A Celtic Christmas at the Granada

Irish Music, Dance Hit S.B. for the Holidays

Marianne Knight, Brian Bigley, Katie Linnane, and William Coulter (from left) provided music and dance as part of Tom¡seen Foley's <em>A Celtic Christmas</em>.
Paul Wellman

A good storyteller can spin a captivating yarn from the most mundane topics. They can carry their audience to another time and place. It’s an art-and a gift-and Tom¡seen Foley has it in spades. Last Wednesday, the Irishman and his troupe of four transformed the Granada into an Irish “rambling house,” sharing stories, traditional music, and dance.

The sparse set consisted only of a few chairs, a black backdrop, and a hanging four-paned window with a candle in it, yet the space came alive as Foley described the rambling house, the term used for cottages in which neighbors gathered on wintry nights to share music and stories. “In the west of Ireland, where I was born and reared, all the old traditions of song and dance and music and storytelling were all once very strong,” Foley said. “‘Twas a remote and rural place in the west of Ireland called Teampall an Gleantain. And I grew up in a house that was typical of that place and that time, with the whitewashed stonewalls, the thatched roof, the half-door and the small windows.”

Throughout the show, Foley shared traditions that went back before “the quills inked history,” as his grandmother put it, creating an intimate ambiance. In his mellifluous voice, he spoke of the excitement of getting Christmas parcels from family members who had emigrated to America; of putting a candle in the window and a bucket of water outside the door for lost loved ones who come calling at Christmas; of what a great country Ireland would make if only they could put a roof over it.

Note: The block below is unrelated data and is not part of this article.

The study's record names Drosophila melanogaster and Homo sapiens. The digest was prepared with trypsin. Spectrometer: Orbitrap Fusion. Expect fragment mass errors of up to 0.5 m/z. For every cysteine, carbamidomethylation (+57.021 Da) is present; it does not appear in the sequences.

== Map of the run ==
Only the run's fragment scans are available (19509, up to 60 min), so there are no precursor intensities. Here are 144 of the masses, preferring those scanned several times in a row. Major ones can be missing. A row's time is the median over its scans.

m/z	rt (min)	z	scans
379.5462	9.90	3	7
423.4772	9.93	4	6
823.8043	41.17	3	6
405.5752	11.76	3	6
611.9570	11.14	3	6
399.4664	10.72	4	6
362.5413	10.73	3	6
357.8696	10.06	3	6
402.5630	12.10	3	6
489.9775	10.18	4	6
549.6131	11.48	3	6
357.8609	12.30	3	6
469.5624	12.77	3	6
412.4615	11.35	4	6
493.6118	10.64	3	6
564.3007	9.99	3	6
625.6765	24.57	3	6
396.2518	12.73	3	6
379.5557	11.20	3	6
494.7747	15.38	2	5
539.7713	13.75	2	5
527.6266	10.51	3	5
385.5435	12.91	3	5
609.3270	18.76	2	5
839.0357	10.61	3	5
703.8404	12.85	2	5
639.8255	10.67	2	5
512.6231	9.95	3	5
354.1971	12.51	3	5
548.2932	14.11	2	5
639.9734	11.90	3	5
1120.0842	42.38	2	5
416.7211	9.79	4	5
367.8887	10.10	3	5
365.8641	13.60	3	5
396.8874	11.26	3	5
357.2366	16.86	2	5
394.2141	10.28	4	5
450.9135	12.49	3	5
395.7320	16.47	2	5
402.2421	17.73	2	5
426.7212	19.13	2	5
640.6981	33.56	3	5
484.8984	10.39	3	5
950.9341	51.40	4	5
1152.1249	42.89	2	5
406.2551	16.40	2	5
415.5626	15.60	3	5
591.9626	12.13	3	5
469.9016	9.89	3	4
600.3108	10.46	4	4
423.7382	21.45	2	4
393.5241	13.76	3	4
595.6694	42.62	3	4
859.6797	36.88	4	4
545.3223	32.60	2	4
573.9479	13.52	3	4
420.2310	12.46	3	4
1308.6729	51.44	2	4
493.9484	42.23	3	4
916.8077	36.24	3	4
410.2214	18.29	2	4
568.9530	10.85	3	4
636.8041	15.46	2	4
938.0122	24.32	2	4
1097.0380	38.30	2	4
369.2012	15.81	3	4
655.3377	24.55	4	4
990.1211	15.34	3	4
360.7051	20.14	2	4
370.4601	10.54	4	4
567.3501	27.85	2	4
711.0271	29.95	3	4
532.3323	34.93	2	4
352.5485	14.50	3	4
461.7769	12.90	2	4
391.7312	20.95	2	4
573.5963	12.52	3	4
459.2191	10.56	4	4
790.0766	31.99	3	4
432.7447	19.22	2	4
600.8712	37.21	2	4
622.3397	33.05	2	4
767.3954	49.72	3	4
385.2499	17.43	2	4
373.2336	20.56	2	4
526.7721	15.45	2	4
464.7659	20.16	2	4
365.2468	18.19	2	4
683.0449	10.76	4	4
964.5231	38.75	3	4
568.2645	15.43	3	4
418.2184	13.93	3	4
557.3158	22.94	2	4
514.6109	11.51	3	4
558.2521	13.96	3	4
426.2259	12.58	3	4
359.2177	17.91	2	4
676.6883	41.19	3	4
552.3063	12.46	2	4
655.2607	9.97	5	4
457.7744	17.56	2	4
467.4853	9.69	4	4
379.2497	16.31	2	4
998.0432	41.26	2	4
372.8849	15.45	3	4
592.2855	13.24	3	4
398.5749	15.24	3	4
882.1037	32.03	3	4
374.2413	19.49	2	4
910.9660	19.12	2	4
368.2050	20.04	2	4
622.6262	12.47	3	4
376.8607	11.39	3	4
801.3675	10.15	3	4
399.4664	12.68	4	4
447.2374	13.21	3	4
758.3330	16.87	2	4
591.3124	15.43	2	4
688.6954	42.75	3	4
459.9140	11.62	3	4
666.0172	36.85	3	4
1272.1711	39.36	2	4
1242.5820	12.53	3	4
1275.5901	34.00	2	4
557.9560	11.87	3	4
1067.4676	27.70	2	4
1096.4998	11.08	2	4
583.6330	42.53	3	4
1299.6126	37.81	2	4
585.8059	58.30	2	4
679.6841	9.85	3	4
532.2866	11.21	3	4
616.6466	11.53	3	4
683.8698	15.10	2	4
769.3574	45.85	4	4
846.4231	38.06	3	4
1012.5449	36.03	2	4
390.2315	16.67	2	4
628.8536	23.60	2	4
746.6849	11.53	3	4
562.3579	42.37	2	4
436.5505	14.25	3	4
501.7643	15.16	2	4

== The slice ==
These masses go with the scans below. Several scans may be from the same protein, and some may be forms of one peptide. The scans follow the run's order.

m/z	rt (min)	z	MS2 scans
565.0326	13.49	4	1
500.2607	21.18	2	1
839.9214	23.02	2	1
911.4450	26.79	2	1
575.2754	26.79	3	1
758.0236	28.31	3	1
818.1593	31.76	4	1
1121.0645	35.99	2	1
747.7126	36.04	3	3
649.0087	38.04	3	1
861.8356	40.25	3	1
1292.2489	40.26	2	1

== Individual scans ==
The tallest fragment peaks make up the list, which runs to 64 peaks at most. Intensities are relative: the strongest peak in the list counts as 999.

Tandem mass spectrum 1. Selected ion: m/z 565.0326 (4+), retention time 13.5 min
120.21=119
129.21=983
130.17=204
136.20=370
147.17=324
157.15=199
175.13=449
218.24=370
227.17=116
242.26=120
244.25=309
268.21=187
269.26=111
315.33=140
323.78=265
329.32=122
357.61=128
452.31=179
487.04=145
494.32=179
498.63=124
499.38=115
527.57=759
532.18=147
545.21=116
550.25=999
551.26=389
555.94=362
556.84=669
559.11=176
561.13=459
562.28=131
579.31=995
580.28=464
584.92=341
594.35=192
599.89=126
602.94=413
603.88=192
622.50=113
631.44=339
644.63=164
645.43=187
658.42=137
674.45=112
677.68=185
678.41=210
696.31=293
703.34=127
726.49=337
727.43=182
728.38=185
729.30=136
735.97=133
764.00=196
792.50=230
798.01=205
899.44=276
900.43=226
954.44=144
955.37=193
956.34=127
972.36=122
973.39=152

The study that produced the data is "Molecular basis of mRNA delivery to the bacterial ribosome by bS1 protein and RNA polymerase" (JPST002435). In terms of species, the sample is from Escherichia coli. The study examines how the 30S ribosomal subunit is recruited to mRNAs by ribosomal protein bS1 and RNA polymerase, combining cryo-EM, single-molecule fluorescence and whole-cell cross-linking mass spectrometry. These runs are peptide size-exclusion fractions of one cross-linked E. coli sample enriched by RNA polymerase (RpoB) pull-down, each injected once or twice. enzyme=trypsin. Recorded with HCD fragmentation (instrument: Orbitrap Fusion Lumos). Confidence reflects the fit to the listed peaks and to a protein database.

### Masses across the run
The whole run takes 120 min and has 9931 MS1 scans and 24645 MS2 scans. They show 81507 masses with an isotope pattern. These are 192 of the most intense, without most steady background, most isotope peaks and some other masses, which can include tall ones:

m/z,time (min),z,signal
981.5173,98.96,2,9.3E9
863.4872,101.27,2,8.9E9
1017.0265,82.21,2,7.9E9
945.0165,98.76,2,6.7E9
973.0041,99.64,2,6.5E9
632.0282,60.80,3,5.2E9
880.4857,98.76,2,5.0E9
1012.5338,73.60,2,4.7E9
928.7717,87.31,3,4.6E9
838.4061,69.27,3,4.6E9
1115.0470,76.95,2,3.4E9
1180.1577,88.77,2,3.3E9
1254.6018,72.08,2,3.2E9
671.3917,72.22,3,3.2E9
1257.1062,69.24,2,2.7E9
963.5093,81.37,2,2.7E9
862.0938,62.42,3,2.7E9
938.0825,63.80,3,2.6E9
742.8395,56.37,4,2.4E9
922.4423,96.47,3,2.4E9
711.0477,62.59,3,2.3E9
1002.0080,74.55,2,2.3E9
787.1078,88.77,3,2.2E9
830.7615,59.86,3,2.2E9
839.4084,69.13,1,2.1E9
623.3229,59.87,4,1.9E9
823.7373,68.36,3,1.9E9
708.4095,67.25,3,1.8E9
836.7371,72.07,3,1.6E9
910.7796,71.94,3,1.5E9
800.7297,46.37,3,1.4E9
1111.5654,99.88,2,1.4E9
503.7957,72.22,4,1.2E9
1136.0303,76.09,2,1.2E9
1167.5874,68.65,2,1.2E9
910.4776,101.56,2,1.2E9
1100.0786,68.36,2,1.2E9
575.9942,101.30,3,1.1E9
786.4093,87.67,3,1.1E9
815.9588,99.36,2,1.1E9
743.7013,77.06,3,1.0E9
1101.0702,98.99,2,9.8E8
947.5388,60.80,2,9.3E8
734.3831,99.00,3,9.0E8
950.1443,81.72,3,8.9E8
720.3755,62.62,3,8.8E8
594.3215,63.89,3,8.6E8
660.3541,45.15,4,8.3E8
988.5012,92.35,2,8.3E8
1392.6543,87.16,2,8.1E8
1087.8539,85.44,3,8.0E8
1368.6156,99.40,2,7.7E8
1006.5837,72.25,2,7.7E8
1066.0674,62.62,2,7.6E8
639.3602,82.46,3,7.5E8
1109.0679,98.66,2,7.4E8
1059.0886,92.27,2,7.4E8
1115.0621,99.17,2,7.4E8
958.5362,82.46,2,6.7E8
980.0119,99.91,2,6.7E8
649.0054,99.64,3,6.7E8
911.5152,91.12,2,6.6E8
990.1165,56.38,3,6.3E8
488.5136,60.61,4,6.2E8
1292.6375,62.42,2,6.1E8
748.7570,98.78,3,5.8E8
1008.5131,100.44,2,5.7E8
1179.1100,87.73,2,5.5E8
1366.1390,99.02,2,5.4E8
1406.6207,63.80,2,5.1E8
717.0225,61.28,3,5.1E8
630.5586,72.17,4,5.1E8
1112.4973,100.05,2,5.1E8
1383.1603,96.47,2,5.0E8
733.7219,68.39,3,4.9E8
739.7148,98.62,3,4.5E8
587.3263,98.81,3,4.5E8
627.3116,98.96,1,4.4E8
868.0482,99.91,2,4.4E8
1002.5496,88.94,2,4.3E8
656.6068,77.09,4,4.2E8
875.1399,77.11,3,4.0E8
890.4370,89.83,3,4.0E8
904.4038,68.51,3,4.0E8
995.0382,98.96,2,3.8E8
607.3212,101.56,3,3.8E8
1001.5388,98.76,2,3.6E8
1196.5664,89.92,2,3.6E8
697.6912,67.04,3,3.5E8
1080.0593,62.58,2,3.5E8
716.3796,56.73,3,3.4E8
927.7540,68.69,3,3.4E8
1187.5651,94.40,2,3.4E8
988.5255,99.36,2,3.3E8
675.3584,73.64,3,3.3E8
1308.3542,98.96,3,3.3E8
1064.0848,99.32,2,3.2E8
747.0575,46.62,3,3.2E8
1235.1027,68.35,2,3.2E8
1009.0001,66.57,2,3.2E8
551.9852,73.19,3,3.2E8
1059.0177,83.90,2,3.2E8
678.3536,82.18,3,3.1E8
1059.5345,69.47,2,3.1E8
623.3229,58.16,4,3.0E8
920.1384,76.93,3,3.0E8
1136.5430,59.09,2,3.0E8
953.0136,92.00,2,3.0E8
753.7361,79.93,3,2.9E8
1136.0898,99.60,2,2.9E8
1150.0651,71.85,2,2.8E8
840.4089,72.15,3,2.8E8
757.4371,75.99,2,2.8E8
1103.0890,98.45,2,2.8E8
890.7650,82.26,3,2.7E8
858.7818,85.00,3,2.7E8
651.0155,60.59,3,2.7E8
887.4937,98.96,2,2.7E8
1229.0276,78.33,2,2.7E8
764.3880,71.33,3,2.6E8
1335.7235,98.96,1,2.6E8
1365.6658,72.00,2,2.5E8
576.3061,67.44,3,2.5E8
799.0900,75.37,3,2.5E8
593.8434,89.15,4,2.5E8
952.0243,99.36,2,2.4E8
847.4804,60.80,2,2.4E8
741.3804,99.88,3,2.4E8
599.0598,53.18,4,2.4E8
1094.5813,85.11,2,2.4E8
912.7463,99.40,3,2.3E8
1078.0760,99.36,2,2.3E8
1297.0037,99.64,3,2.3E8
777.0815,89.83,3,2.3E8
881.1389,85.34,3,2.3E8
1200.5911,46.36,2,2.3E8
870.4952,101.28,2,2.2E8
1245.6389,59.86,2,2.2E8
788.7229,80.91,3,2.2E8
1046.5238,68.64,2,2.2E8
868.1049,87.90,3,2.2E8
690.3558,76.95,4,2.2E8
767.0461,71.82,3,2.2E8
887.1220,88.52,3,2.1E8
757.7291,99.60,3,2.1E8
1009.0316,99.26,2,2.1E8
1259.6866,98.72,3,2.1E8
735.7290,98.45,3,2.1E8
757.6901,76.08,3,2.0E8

Peppered throughout the storytelling were music and dance. Marianne Knight, Brian Bigley, Katie Linnane, and William Coulter performed reels, airs, and jigs played on traditional instruments such as the bodhr¡n (a sheepskin drum), uilleann pipes (elbow pipes), whistle, guitar, and fiddle. Dancers Knight, Bigley, and Linnane showed their superb talents as world-class Irish step dancers, moving their feet sometimes faster than the eye could follow. Particularly memorable was “The Deadly Dance Duel,” a raucous danceoff la West Side Story between Bigley and Linnane.

For her part, vocalist Marianne Knight beautifully delivered Irish songs-in both English and Gaelic-such as “Ar Eirinn Ni Neosainn Ce Hi,” “The Kerry Christmas Carol,” and “The Boys of Barr na Sraide.” Grammy Award-winning guitarist William Coulter often provided sublime background to Foley’s stories.

Called a seancha- in Gaelic, the storyteller has played an invaluable role in Ireland’s long, ancient history. Foley thankfully is doing his part to keep that tradition alive. With today’s world of lightening-fast communication, it was a privilege to spend time in a rural cottage in the west of Ireland, listening to “old lore” and traditional music.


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